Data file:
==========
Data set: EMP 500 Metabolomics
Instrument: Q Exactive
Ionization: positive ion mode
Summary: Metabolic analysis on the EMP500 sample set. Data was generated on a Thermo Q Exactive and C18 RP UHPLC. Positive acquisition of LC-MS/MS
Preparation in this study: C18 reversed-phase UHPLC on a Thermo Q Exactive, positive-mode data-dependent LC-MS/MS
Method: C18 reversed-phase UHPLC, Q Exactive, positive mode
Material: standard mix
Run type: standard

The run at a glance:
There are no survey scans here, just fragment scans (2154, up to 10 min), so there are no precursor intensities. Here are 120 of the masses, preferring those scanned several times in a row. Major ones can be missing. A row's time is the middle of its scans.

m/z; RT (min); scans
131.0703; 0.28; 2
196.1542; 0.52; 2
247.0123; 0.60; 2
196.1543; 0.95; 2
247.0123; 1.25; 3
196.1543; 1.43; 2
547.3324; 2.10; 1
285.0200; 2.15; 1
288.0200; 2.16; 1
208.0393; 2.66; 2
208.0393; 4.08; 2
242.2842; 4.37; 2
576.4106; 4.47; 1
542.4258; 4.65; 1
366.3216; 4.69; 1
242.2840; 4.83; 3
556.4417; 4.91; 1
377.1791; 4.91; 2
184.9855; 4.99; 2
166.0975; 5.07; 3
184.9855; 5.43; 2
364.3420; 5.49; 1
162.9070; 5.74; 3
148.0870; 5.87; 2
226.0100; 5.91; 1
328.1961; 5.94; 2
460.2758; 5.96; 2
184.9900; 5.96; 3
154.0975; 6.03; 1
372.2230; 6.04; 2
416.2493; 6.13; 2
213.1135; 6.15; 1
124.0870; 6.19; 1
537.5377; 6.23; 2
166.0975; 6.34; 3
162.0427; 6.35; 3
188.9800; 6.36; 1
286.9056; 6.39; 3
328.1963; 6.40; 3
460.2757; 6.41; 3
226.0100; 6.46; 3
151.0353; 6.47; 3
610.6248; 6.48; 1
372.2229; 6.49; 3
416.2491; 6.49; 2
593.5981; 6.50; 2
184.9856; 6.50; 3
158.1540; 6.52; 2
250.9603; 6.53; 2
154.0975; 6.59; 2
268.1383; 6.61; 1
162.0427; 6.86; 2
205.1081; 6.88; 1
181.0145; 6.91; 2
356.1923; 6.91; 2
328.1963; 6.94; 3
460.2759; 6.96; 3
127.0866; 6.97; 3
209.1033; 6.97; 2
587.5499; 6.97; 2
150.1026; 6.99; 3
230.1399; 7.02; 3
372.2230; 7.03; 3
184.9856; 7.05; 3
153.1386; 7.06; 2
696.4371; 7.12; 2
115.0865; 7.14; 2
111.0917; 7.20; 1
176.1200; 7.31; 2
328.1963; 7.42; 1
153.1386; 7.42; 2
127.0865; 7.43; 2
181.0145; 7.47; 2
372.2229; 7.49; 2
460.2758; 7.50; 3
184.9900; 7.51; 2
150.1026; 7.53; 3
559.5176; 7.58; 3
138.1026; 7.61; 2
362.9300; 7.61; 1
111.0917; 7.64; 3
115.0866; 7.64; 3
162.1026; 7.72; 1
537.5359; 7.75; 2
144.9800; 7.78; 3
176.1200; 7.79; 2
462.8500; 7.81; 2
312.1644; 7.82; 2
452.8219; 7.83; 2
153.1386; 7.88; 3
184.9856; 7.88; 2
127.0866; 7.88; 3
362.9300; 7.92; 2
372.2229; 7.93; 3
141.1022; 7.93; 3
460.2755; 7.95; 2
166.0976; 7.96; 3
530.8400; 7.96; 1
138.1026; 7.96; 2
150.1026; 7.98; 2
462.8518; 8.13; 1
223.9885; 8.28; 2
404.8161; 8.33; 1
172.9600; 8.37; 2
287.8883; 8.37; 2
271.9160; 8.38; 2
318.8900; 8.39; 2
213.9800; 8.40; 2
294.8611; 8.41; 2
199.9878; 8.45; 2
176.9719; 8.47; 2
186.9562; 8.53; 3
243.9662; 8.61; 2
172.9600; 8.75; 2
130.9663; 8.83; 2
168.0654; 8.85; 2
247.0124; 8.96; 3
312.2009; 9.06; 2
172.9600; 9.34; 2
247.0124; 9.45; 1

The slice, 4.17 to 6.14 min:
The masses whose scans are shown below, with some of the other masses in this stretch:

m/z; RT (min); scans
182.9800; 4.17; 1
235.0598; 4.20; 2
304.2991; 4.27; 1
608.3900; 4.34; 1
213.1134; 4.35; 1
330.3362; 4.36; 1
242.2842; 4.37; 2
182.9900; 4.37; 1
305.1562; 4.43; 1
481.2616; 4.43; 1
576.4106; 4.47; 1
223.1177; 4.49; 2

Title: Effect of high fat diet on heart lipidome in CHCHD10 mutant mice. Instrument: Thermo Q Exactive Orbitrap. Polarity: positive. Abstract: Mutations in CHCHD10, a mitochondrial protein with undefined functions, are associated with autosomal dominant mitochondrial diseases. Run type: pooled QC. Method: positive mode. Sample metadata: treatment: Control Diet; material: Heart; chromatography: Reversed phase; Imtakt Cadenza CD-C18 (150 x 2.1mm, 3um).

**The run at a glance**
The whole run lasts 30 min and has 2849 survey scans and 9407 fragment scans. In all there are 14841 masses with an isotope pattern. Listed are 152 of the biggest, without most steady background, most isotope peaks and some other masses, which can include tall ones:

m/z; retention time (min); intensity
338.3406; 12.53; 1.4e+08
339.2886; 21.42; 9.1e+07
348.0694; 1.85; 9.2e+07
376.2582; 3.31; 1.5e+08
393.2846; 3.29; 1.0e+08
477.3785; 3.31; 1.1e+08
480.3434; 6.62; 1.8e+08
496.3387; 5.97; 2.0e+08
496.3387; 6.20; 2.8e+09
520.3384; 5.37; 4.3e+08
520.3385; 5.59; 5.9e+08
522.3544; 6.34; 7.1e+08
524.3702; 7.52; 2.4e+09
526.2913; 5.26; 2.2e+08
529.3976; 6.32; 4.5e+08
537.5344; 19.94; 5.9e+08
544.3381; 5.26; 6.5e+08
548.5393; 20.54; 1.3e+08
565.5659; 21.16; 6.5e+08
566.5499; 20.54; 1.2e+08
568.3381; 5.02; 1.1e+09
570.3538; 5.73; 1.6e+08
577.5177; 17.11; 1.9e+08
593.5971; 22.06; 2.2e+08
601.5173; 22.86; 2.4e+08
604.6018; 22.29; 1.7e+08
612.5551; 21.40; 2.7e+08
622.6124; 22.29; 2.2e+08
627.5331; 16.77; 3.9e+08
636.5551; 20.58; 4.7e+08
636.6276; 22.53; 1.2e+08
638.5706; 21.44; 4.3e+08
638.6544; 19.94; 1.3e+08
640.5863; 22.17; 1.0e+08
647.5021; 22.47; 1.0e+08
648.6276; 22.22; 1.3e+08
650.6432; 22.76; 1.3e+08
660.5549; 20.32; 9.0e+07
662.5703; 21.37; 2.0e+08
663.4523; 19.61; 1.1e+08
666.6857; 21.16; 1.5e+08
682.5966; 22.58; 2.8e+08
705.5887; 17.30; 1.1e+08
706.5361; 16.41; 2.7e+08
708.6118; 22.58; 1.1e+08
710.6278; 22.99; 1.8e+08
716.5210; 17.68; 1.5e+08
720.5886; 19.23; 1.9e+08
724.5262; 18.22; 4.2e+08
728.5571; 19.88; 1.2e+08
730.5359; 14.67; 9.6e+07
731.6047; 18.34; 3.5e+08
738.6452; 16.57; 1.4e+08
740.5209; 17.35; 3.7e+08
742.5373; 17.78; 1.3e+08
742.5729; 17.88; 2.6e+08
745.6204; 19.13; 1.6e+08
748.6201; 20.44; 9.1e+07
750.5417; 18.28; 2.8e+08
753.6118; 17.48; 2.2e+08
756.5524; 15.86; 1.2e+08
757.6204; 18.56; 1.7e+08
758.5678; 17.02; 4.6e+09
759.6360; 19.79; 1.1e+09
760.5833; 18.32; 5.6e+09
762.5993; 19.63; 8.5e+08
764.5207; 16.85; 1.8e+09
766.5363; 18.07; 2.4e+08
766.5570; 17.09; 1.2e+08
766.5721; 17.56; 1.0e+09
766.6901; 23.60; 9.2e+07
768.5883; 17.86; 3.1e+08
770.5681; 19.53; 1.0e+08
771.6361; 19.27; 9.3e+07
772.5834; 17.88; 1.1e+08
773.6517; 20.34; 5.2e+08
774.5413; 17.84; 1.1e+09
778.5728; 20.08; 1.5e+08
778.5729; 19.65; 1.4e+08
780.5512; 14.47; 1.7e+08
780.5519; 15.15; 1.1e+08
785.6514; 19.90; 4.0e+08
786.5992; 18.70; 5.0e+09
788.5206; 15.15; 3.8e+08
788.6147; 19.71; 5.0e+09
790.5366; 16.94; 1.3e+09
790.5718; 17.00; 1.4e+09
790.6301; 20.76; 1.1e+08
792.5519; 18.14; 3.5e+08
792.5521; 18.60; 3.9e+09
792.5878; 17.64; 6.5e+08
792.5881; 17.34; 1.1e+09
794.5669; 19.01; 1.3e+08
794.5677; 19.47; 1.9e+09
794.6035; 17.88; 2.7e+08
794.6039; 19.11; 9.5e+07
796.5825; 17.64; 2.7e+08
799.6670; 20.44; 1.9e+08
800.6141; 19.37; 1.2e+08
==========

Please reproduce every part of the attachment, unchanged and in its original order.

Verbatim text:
Data set: EMP 500 Metabolomics
Instrument: Q Exactive
Ionization: positive ion mode
Summary: Metabolic analysis on the EMP500 sample set. Data was generated on a Thermo Q Exactive and C18 RP UHPLC. Positive acquisition of LC-MS/MS
Preparation in this study: C18 reversed-phase UHPLC on a Thermo Q Exactive, positive-mode data-dependent LC-MS/MS
Method: C18 reversed-phase UHPLC, Q Exactive, positive mode
Material: standard mix
Run type: standard

The run at a glance:
There are no survey scans here, just fragment scans (2154, up to 10 min), so there are no precursor intensities. Here are 120 of the masses, preferring those scanned several times in a row. Major ones can be missing. A row's time is the middle of its scans.

m/z; RT (min); scans
131.0703; 0.28; 2
196.1542; 0.52; 2
247.0123; 0.60; 2
196.1543; 0.95; 2
247.0123; 1.25; 3
196.1543; 1.43; 2
547.3324; 2.10; 1
285.0200; 2.15; 1
288.0200; 2.16; 1
208.0393; 2.66; 2
208.0393; 4.08; 2
242.2842; 4.37; 2
576.4106; 4.47; 1
542.4258; 4.65; 1
366.3216; 4.69; 1
242.2840; 4.83; 3
556.4417; 4.91; 1
377.1791; 4.91; 2
184.9855; 4.99; 2
166.0975; 5.07; 3
184.9855; 5.43; 2
364.3420; 5.49; 1
162.9070; 5.74; 3
148.0870; 5.87; 2
226.0100; 5.91; 1
328.1961; 5.94; 2
460.2758; 5.96; 2
184.9900; 5.96; 3
154.0975; 6.03; 1
372.2230; 6.04; 2
416.2493; 6.13; 2
213.1135; 6.15; 1
124.0870; 6.19; 1
537.5377; 6.23; 2
166.0975; 6.34; 3
162.0427; 6.35; 3
188.9800; 6.36; 1
286.9056; 6.39; 3
328.1963; 6.40; 3
460.2757; 6.41; 3
226.0100; 6.46; 3
151.0353; 6.47; 3
610.6248; 6.48; 1
372.2229; 6.49; 3
416.2491; 6.49; 2
593.5981; 6.50; 2
184.9856; 6.50; 3
158.1540; 6.52; 2
250.9603; 6.53; 2
154.0975; 6.59; 2
268.1383; 6.61; 1
162.0427; 6.86; 2
205.1081; 6.88; 1
181.0145; 6.91; 2
356.1923; 6.91; 2
328.1963; 6.94; 3
460.2759; 6.96; 3
127.0866; 6.97; 3
209.1033; 6.97; 2
587.5499; 6.97; 2
150.1026; 6.99; 3
230.1399; 7.02; 3
372.2230; 7.03; 3
184.9856; 7.05; 3
153.1386; 7.06; 2
696.4371; 7.12; 2
115.0865; 7.14; 2
111.0917; 7.20; 1
176.1200; 7.31; 2
328.1963; 7.42; 1
153.1386; 7.42; 2
127.0865; 7.43; 2
181.0145; 7.47; 2
372.2229; 7.49; 2
460.2758; 7.50; 3
184.9900; 7.51; 2
150.1026; 7.53; 3
559.5176; 7.58; 3
138.1026; 7.61; 2
362.9300; 7.61; 1
111.0917; 7.64; 3
115.0866; 7.64; 3
162.1026; 7.72; 1
537.5359; 7.75; 2
144.9800; 7.78; 3
176.1200; 7.79; 2
462.8500; 7.81; 2
312.1644; 7.82; 2
452.8219; 7.83; 2
153.1386; 7.88; 3
184.9856; 7.88; 2
127.0866; 7.88; 3
362.9300; 7.92; 2
372.2229; 7.93; 3
141.1022; 7.93; 3
460.2755; 7.95; 2
166.0976; 7.96; 3
530.8400; 7.96; 1
138.1026; 7.96; 2
150.1026; 7.98; 2
462.8518; 8.13; 1
223.9885; 8.28; 2
404.8161; 8.33; 1
172.9600; 8.37; 2
287.8883; 8.37; 2
271.9160; 8.38; 2
318.8900; 8.39; 2
213.9800; 8.40; 2
294.8611; 8.41; 2
199.9878; 8.45; 2
176.9719; 8.47; 2
186.9562; 8.53; 3
243.9662; 8.61; 2
172.9600; 8.75; 2
130.9663; 8.83; 2
168.0654; 8.85; 2
247.0124; 8.96; 3
312.2009; 9.06; 2
172.9600; 9.34; 2
247.0124; 9.45; 1

The slice, 4.17 to 6.14 min:
The masses whose scans are shown below, with some of the other masses in this stretch:

m/z; RT (min); scans
182.9800; 4.17; 1
235.0598; 4.20; 2
304.2991; 4.27; 1
608.3900; 4.34; 1
213.1134; 4.35; 1
330.3362; 4.36; 1
242.2842; 4.37; 2
182.9900; 4.37; 1
305.1562; 4.43; 1
481.2616; 4.43; 1
576.4106; 4.47; 1
223.1177; 4.49; 2

Title: Effect of high fat diet on heart lipidome in CHCHD10 mutant mice. Instrument: Thermo Q Exactive Orbitrap. Polarity: positive. Abstract: Mutations in CHCHD10, a mitochondrial protein with undefined functions, are associated with autosomal dominant mitochondrial diseases. Run type: pooled QC. Method: positive mode. Sample metadata: treatment: Control Diet; material: Heart; chromatography: Reversed phase; Imtakt Cadenza CD-C18 (150 x 2.1mm, 3um).

**The run at a glance**
The whole run lasts 30 min and has 2849 survey scans and 9407 fragment scans. In all there are 14841 masses with an isotope pattern. Listed are 152 of the biggest, without most steady background, most isotope peaks and some other masses, which can include tall ones:

m/z; retention time (min); intensity
338.3406; 12.53; 1.4e+08
339.2886; 21.42; 9.1e+07
348.0694; 1.85; 9.2e+07
376.2582; 3.31; 1.5e+08
393.2846; 3.29; 1.0e+08
477.3785; 3.31; 1.1e+08
480.3434; 6.62; 1.8e+08
496.3387; 5.97; 2.0e+08
496.3387; 6.20; 2.8e+09
520.3384; 5.37; 4.3e+08
520.3385; 5.59; 5.9e+08
522.3544; 6.34; 7.1e+08
524.3702; 7.52; 2.4e+09
526.2913; 5.26; 2.2e+08
529.3976; 6.32; 4.5e+08
537.5344; 19.94; 5.9e+08
544.3381; 5.26; 6.5e+08
548.5393; 20.54; 1.3e+08
565.5659; 21.16; 6.5e+08
566.5499; 20.54; 1.2e+08
568.3381; 5.02; 1.1e+09
570.3538; 5.73; 1.6e+08
577.5177; 17.11; 1.9e+08
593.5971; 22.06; 2.2e+08
601.5173; 22.86; 2.4e+08
604.6018; 22.29; 1.7e+08
612.5551; 21.40; 2.7e+08
622.6124; 22.29; 2.2e+08
627.5331; 16.77; 3.9e+08
636.5551; 20.58; 4.7e+08
636.6276; 22.53; 1.2e+08
638.5706; 21.44; 4.3e+08
638.6544; 19.94; 1.3e+08
640.5863; 22.17; 1.0e+08
647.5021; 22.47; 1.0e+08
648.6276; 22.22; 1.3e+08
650.6432; 22.76; 1.3e+08
660.5549; 20.32; 9.0e+07
662.5703; 21.37; 2.0e+08
663.4523; 19.61; 1.1e+08
666.6857; 21.16; 1.5e+08
682.5966; 22.58; 2.8e+08
705.5887; 17.30; 1.1e+08
706.5361; 16.41; 2.7e+08
708.6118; 22.58; 1.1e+08
710.6278; 22.99; 1.8e+08
716.5210; 17.68; 1.5e+08
720.5886; 19.23; 1.9e+08
724.5262; 18.22; 4.2e+08
728.5571; 19.88; 1.2e+08
730.5359; 14.67; 9.6e+07
731.6047; 18.34; 3.5e+08
738.6452; 16.57; 1.4e+08
740.5209; 17.35; 3.7e+08
742.5373; 17.78; 1.3e+08
742.5729; 17.88; 2.6e+08
745.6204; 19.13; 1.6e+08
748.6201; 20.44; 9.1e+07
750.5417; 18.28; 2.8e+08
753.6118; 17.48; 2.2e+08
756.5524; 15.86; 1.2e+08
757.6204; 18.56; 1.7e+08
758.5678; 17.02; 4.6e+09
759.6360; 19.79; 1.1e+09
760.5833; 18.32; 5.6e+09
762.5993; 19.63; 8.5e+08
764.5207; 16.85; 1.8e+09
766.5363; 18.07; 2.4e+08
766.5570; 17.09; 1.2e+08
766.5721; 17.56; 1.0e+09
766.6901; 23.60; 9.2e+07
768.5883; 17.86; 3.1e+08
770.5681; 19.53; 1.0e+08
771.6361; 19.27; 9.3e+07
772.5834; 17.88; 1.1e+08
773.6517; 20.34; 5.2e+08
774.5413; 17.84; 1.1e+09
778.5728; 20.08; 1.5e+08
778.5729; 19.65; 1.4e+08
780.5512; 14.47; 1.7e+08
780.5519; 15.15; 1.1e+08
785.6514; 19.90; 4.0e+08
786.5992; 18.70; 5.0e+09
788.5206; 15.15; 3.8e+08
788.6147; 19.71; 5.0e+09
790.5366; 16.94; 1.3e+09
790.5718; 17.00; 1.4e+09
790.6301; 20.76; 1.1e+08
792.5519; 18.14; 3.5e+08
792.5521; 18.60; 3.9e+09
792.5878; 17.64; 6.5e+08
792.5881; 17.34; 1.1e+09
794.5669; 19.01; 1.3e+08
794.5677; 19.47; 1.9e+09
794.6035; 17.88; 2.7e+08
794.6039; 19.11; 9.5e+07
796.5825; 17.64; 2.7e+08
799.6670; 20.44; 1.9e+08
800.6141; 19.37; 1.2e+08